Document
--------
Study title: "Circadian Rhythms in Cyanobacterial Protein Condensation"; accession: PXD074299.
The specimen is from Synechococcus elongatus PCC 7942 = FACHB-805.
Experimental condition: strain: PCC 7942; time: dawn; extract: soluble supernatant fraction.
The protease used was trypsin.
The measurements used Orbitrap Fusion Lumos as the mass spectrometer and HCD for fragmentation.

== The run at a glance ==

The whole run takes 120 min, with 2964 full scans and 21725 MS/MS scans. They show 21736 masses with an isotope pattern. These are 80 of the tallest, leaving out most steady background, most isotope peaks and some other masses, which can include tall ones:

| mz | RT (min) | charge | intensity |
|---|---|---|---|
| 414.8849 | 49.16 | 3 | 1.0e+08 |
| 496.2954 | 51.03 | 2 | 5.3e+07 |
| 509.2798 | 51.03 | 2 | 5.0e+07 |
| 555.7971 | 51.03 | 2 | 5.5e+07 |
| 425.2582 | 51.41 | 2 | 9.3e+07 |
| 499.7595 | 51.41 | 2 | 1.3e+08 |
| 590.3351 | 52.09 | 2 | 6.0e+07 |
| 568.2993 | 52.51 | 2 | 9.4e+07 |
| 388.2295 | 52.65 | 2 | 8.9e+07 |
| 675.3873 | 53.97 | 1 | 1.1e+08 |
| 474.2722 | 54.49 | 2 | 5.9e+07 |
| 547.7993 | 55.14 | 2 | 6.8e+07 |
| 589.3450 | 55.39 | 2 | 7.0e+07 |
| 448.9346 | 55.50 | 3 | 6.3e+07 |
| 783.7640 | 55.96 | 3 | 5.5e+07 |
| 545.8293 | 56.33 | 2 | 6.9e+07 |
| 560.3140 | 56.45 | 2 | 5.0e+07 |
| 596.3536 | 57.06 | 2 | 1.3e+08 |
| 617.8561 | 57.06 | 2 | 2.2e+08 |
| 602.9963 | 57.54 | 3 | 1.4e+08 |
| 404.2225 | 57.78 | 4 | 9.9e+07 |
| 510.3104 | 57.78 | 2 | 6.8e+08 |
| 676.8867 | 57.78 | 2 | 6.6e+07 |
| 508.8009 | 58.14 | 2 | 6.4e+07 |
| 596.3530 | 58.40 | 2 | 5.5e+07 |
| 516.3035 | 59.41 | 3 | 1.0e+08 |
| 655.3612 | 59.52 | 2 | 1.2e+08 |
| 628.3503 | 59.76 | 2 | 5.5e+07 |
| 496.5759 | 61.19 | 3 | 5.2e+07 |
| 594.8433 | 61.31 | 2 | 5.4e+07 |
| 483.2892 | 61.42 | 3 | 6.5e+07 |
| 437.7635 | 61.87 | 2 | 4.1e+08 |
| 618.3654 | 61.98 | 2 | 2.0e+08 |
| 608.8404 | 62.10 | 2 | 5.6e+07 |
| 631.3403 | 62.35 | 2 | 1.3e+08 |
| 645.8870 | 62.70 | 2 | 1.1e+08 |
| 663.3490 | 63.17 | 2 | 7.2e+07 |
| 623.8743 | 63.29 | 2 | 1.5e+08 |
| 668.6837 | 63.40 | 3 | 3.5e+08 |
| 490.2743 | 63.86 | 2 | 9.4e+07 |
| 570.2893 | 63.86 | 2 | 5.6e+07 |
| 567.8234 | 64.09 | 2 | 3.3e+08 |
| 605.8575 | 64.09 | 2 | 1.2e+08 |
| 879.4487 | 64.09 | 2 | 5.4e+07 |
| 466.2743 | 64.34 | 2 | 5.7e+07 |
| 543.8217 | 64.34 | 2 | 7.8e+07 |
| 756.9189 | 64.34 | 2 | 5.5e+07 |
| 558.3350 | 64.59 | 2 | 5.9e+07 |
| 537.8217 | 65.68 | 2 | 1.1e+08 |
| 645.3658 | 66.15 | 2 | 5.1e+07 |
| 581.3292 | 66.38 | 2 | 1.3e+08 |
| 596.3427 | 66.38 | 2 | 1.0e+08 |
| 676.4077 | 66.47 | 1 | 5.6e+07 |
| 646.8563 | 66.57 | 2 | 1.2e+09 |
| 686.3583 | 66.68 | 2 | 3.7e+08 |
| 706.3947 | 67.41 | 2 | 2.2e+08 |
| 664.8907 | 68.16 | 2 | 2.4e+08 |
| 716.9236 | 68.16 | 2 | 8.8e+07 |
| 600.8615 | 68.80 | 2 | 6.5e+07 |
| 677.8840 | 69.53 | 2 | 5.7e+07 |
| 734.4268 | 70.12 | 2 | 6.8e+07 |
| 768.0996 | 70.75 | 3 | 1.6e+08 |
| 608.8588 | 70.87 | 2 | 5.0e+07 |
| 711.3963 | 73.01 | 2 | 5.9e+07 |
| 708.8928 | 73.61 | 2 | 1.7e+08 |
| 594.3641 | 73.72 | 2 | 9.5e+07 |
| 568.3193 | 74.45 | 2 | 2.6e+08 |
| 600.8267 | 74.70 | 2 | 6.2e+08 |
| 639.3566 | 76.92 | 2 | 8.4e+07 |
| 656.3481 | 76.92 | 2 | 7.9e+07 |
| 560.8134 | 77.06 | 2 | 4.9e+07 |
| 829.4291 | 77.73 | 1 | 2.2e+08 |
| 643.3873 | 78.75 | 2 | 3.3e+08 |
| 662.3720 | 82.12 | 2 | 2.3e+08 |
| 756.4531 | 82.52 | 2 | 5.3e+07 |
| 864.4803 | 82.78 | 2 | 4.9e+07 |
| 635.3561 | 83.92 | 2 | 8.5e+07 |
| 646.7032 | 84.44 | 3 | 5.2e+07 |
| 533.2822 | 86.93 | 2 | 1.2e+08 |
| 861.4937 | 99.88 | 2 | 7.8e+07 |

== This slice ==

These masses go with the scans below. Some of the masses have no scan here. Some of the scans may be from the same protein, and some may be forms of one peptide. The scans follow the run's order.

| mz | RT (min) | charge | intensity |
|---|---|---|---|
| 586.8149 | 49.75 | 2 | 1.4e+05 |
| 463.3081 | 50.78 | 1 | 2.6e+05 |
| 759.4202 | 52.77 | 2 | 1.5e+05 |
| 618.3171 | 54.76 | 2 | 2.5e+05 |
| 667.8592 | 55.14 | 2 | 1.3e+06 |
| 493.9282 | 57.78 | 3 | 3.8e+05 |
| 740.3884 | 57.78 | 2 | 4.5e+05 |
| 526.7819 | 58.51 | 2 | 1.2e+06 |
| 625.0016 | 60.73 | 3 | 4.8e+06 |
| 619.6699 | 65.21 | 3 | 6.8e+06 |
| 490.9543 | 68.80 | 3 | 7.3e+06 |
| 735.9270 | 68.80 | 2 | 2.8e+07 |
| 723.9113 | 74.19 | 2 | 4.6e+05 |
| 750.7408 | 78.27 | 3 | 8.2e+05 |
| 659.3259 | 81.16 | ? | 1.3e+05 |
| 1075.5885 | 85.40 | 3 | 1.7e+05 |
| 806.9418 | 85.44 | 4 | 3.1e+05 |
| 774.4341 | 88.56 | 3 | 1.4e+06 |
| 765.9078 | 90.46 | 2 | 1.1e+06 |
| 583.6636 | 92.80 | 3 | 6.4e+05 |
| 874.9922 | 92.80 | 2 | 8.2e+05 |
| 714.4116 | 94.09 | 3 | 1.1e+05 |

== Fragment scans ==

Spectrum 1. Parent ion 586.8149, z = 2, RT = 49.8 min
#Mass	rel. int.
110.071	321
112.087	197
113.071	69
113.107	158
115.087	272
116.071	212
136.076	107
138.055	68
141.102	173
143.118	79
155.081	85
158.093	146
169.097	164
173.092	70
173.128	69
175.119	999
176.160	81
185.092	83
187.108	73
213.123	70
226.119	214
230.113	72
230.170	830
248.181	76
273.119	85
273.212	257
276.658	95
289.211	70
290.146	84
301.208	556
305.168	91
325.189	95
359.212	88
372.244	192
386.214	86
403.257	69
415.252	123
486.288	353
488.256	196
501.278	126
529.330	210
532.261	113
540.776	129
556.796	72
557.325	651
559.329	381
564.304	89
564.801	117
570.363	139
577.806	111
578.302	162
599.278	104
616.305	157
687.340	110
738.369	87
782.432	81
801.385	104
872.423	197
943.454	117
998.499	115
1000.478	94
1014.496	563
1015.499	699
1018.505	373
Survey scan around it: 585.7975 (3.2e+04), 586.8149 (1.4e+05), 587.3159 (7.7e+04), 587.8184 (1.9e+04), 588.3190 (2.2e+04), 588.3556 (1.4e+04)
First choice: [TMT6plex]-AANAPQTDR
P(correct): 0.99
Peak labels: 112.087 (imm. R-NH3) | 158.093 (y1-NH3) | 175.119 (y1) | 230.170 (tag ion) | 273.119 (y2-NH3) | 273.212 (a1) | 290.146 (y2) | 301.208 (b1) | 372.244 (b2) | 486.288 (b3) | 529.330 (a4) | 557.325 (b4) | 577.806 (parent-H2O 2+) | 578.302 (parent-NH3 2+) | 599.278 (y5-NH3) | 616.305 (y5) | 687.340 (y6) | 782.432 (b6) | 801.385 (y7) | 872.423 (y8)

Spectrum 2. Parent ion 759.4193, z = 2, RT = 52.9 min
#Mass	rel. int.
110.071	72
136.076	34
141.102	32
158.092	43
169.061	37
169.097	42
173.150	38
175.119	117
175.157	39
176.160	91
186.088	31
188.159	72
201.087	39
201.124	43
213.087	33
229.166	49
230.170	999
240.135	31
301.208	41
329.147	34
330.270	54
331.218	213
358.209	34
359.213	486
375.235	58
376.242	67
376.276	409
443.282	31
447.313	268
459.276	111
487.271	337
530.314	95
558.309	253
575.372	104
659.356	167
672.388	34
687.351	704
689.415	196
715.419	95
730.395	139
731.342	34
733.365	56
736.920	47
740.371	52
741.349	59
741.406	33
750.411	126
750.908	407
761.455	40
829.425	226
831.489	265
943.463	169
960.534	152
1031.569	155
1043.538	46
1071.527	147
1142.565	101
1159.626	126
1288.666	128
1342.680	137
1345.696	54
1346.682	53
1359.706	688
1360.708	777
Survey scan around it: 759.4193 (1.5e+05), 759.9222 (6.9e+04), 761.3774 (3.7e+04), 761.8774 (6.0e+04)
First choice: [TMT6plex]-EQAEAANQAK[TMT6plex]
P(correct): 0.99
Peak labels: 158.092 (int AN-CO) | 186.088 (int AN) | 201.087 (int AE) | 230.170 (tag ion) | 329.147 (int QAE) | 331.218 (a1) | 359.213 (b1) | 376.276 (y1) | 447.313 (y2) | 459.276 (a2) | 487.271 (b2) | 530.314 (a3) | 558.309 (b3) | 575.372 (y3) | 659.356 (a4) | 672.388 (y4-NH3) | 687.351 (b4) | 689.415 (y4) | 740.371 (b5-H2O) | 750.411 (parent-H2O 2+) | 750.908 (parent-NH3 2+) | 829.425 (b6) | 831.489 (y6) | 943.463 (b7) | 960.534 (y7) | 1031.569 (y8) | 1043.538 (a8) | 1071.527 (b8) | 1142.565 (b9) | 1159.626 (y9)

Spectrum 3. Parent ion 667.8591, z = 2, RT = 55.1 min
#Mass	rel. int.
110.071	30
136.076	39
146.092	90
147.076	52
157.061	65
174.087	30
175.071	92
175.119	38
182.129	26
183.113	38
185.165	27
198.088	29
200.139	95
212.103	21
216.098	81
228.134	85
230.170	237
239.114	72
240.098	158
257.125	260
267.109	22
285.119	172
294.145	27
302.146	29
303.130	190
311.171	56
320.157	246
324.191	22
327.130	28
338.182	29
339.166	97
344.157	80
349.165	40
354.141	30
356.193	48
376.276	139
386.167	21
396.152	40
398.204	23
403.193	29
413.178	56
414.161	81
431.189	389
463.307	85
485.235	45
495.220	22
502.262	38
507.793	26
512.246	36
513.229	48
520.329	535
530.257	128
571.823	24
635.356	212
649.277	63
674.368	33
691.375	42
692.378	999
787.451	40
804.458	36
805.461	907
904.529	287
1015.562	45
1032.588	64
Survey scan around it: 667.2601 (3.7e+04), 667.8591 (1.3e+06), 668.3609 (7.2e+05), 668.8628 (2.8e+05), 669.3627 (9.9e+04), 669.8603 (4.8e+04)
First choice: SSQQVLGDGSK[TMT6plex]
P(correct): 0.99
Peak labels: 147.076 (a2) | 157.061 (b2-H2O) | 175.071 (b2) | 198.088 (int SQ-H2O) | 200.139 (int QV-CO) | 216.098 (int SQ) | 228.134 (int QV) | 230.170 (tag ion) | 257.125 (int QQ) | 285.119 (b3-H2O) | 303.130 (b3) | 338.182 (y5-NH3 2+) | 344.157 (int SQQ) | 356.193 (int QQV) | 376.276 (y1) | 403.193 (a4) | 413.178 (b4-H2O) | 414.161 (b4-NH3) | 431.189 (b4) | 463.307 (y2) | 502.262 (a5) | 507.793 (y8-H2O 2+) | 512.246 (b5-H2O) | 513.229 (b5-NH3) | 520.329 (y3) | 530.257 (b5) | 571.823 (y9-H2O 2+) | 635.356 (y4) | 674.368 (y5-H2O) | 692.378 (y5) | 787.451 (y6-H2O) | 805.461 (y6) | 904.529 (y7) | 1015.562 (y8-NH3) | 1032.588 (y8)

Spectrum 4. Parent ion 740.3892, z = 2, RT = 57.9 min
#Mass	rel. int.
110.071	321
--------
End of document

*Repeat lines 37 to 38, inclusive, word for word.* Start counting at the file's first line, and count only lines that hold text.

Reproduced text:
| 628.3503 | 59.76 | 2 | 5.5e+07 |
| 496.5759 | 61.19 | 3 | 5.2e+07 |